• If the biopsy shows mouth cancer, other tests may include computed tomography (CT) and magnetic resonance imaging (MRI), to see the size of cancer and how far it spread, which is called staging.

      How Is Mouth Cancer Treated?

      • Treatment can involve surgery, radiotherapy, a combination of surgery and radiotherapy, and anticancer drugs (chemotherapy)•
      • Surgery will depend on where the cancer is, its size, and how far it has spread. For very large tumours, the surgeon may re¬move part of the jaw bone. Mouth surgery may cause swelling that makes it hard to cough, spit, eat, and even breathe. Some¬times a temporary opening is made through the skin in the low part of the neck into the windpipe. This opening, a tracheostomy, makes it easier to breathe and cough and clear fluid from the lungs.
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      • Innovative genomic DNA testing to investigate if you are at a higher risk of developing head and neck malignancy due to certain hereditary mutations in your genes.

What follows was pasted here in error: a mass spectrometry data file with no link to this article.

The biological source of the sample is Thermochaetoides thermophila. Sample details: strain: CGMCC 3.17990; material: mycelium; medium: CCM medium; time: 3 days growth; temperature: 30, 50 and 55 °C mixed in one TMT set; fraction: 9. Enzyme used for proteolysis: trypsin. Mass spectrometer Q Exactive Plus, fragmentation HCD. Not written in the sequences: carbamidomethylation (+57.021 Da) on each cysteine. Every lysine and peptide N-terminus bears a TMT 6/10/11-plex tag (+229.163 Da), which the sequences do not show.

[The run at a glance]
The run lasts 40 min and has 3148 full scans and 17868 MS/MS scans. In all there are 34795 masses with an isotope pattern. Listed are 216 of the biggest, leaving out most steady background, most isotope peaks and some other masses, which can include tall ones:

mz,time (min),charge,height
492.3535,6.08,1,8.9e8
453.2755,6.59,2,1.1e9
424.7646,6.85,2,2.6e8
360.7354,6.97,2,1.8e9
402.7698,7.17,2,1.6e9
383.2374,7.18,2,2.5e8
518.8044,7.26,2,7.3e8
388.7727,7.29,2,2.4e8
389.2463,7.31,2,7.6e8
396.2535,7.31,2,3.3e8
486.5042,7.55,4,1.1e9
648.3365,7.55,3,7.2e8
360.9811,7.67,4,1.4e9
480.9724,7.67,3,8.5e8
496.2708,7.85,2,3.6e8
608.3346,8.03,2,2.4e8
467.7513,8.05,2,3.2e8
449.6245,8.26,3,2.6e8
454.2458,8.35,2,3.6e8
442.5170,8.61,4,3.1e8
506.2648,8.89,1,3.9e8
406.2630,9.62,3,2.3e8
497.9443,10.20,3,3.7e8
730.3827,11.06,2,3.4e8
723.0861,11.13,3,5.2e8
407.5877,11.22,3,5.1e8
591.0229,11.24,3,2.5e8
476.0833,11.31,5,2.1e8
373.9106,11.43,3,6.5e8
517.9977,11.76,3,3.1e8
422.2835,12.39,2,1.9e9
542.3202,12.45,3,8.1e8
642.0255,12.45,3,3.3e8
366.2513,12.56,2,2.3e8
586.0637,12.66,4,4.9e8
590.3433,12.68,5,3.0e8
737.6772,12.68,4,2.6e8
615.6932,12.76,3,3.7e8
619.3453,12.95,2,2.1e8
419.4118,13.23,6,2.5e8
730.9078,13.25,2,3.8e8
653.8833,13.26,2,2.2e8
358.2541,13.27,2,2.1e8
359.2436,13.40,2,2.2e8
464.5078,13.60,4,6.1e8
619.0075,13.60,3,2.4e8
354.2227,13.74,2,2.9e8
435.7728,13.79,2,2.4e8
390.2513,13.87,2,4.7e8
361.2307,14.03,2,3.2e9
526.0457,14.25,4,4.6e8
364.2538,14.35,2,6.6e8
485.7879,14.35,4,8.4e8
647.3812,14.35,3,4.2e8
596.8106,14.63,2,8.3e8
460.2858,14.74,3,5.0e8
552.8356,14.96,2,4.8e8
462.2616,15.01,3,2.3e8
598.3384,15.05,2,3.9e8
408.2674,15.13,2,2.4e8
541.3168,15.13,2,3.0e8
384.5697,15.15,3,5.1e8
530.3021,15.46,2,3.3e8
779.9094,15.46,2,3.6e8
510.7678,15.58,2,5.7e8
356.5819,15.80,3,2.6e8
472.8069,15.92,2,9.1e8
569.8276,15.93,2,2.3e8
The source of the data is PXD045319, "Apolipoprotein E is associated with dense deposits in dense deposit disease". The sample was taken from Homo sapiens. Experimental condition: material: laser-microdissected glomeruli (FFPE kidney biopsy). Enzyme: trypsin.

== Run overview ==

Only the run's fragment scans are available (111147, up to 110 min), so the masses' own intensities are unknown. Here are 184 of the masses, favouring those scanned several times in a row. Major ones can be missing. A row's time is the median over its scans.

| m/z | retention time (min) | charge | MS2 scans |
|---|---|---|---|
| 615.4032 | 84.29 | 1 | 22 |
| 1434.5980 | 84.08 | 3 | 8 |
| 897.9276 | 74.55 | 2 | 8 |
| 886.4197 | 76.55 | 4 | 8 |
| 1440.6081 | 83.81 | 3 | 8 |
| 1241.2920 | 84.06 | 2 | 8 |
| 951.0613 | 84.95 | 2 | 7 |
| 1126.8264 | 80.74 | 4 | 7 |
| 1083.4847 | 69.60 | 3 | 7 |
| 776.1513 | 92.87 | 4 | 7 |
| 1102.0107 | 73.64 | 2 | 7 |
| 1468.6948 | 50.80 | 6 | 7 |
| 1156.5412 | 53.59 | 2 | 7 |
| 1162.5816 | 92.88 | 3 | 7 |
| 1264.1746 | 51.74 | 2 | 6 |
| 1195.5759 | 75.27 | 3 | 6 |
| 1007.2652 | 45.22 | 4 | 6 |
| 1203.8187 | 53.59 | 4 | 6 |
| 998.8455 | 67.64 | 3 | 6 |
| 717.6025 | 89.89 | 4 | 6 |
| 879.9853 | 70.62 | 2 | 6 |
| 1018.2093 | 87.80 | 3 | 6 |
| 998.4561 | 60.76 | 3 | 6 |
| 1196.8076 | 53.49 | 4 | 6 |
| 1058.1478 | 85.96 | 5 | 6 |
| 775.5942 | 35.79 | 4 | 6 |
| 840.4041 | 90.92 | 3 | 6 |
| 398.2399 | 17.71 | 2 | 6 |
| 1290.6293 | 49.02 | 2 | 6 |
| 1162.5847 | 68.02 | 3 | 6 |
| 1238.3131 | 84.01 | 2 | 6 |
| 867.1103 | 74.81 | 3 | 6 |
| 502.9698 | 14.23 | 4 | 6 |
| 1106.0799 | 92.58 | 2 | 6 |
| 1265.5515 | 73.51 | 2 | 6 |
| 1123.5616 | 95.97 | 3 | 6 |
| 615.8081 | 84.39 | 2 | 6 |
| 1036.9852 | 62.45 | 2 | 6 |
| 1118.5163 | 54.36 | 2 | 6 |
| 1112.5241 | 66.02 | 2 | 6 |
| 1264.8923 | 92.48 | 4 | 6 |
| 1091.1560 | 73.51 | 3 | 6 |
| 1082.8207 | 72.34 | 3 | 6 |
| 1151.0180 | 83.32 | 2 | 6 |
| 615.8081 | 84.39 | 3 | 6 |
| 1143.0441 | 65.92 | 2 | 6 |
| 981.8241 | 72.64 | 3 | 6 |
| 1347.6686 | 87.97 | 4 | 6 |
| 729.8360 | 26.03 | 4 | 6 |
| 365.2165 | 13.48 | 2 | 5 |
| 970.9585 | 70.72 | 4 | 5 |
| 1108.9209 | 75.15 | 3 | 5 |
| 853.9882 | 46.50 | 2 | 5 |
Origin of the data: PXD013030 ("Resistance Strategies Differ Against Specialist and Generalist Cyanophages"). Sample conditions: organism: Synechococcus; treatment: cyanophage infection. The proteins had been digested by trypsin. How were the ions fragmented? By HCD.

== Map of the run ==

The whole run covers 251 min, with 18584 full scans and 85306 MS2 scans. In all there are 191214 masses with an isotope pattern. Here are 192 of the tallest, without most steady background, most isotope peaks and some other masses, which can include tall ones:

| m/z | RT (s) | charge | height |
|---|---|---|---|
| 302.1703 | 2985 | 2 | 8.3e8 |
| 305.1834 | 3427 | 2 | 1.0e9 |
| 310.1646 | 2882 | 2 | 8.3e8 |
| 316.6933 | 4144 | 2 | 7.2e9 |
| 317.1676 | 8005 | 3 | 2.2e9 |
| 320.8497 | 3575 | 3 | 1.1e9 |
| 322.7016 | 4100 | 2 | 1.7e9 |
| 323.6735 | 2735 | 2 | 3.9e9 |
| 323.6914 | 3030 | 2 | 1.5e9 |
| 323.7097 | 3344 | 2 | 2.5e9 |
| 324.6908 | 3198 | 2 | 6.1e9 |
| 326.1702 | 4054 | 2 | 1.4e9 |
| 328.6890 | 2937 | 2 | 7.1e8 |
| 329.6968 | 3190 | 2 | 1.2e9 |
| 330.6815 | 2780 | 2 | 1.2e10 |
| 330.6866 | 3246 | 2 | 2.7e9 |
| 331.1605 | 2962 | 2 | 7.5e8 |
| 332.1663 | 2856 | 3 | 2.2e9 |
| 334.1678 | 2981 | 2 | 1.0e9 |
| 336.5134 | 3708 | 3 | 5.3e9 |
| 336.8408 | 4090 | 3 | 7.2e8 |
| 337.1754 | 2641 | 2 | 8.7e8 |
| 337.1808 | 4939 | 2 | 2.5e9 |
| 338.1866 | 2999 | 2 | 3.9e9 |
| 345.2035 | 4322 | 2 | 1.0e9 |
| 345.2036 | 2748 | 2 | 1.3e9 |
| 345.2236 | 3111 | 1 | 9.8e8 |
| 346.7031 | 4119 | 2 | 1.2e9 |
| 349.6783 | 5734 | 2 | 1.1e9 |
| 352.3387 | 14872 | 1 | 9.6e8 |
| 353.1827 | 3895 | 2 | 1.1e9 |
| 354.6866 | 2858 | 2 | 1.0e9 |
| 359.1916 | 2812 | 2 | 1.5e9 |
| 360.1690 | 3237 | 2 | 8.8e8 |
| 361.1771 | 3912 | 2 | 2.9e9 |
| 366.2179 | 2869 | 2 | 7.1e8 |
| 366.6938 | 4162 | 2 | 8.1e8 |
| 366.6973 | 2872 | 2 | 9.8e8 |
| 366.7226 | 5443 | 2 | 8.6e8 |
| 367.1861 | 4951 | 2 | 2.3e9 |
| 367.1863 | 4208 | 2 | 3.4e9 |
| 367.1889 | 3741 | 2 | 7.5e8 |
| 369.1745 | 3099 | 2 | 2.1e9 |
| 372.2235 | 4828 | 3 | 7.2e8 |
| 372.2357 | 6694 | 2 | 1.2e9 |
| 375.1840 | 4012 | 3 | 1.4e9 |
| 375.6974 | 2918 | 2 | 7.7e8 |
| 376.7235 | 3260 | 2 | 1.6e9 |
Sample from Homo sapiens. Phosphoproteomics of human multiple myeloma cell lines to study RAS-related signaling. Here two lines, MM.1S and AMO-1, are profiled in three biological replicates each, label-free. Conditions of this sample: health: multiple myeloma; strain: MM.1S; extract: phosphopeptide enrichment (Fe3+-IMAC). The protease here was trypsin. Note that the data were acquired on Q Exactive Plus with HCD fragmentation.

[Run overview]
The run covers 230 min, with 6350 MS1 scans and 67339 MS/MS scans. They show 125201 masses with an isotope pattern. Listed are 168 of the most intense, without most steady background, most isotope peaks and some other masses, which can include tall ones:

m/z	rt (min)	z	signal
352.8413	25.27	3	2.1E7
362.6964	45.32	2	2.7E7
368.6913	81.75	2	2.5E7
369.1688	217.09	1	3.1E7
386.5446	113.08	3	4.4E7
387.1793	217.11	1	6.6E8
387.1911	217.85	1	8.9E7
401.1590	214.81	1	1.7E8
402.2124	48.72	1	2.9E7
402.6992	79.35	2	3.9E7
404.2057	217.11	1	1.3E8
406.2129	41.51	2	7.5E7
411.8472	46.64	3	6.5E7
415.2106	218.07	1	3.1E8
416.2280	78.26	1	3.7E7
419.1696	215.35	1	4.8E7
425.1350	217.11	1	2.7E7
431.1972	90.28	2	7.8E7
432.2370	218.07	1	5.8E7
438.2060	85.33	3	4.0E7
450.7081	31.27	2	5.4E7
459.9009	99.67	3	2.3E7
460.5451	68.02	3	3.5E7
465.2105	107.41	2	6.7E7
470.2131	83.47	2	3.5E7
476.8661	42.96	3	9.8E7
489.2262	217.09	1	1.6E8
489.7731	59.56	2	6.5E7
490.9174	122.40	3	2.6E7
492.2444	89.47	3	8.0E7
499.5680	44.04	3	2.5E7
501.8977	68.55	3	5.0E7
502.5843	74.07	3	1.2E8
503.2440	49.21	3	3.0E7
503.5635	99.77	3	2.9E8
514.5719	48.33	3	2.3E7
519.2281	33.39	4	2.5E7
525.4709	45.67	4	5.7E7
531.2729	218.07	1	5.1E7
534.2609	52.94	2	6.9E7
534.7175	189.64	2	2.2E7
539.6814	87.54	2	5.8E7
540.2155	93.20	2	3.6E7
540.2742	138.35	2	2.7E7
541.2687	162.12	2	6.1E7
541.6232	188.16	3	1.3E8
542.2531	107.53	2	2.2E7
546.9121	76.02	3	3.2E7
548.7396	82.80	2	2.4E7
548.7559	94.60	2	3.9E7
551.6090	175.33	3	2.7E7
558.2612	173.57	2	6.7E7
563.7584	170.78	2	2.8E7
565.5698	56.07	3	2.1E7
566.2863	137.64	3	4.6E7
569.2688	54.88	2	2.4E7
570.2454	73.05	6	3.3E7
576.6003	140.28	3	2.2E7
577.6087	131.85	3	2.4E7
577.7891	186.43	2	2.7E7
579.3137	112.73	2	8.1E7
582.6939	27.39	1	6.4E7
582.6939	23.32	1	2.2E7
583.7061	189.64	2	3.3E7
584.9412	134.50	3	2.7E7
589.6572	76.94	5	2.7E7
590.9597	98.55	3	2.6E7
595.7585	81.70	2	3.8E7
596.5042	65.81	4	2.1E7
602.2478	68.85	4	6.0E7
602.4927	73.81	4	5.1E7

• This genomic test is recommended if you have a strong family history of head and neck malignancies (i.e. first-degree relative who has been diagnosed with head and neck malignancy).
      • You will be provided with a DNA assessment kit that contains all the necessary materials and instructions to have your DNA sample taken without any pain or stress.
      • You will be able to take your DNA sample in the comfort of your home (or you can get your treating GP or specialist to take it for you in the clinic). Afterwards, you can simply post the DNA sample back, in the provided prepaid envelope, to Genomic Medicine UK laboratory in London.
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      This genomic malignancy risk assessment evaluates your DNA for the following hereditary genetic mutations that may increase your risk of developing head and neck malignancy: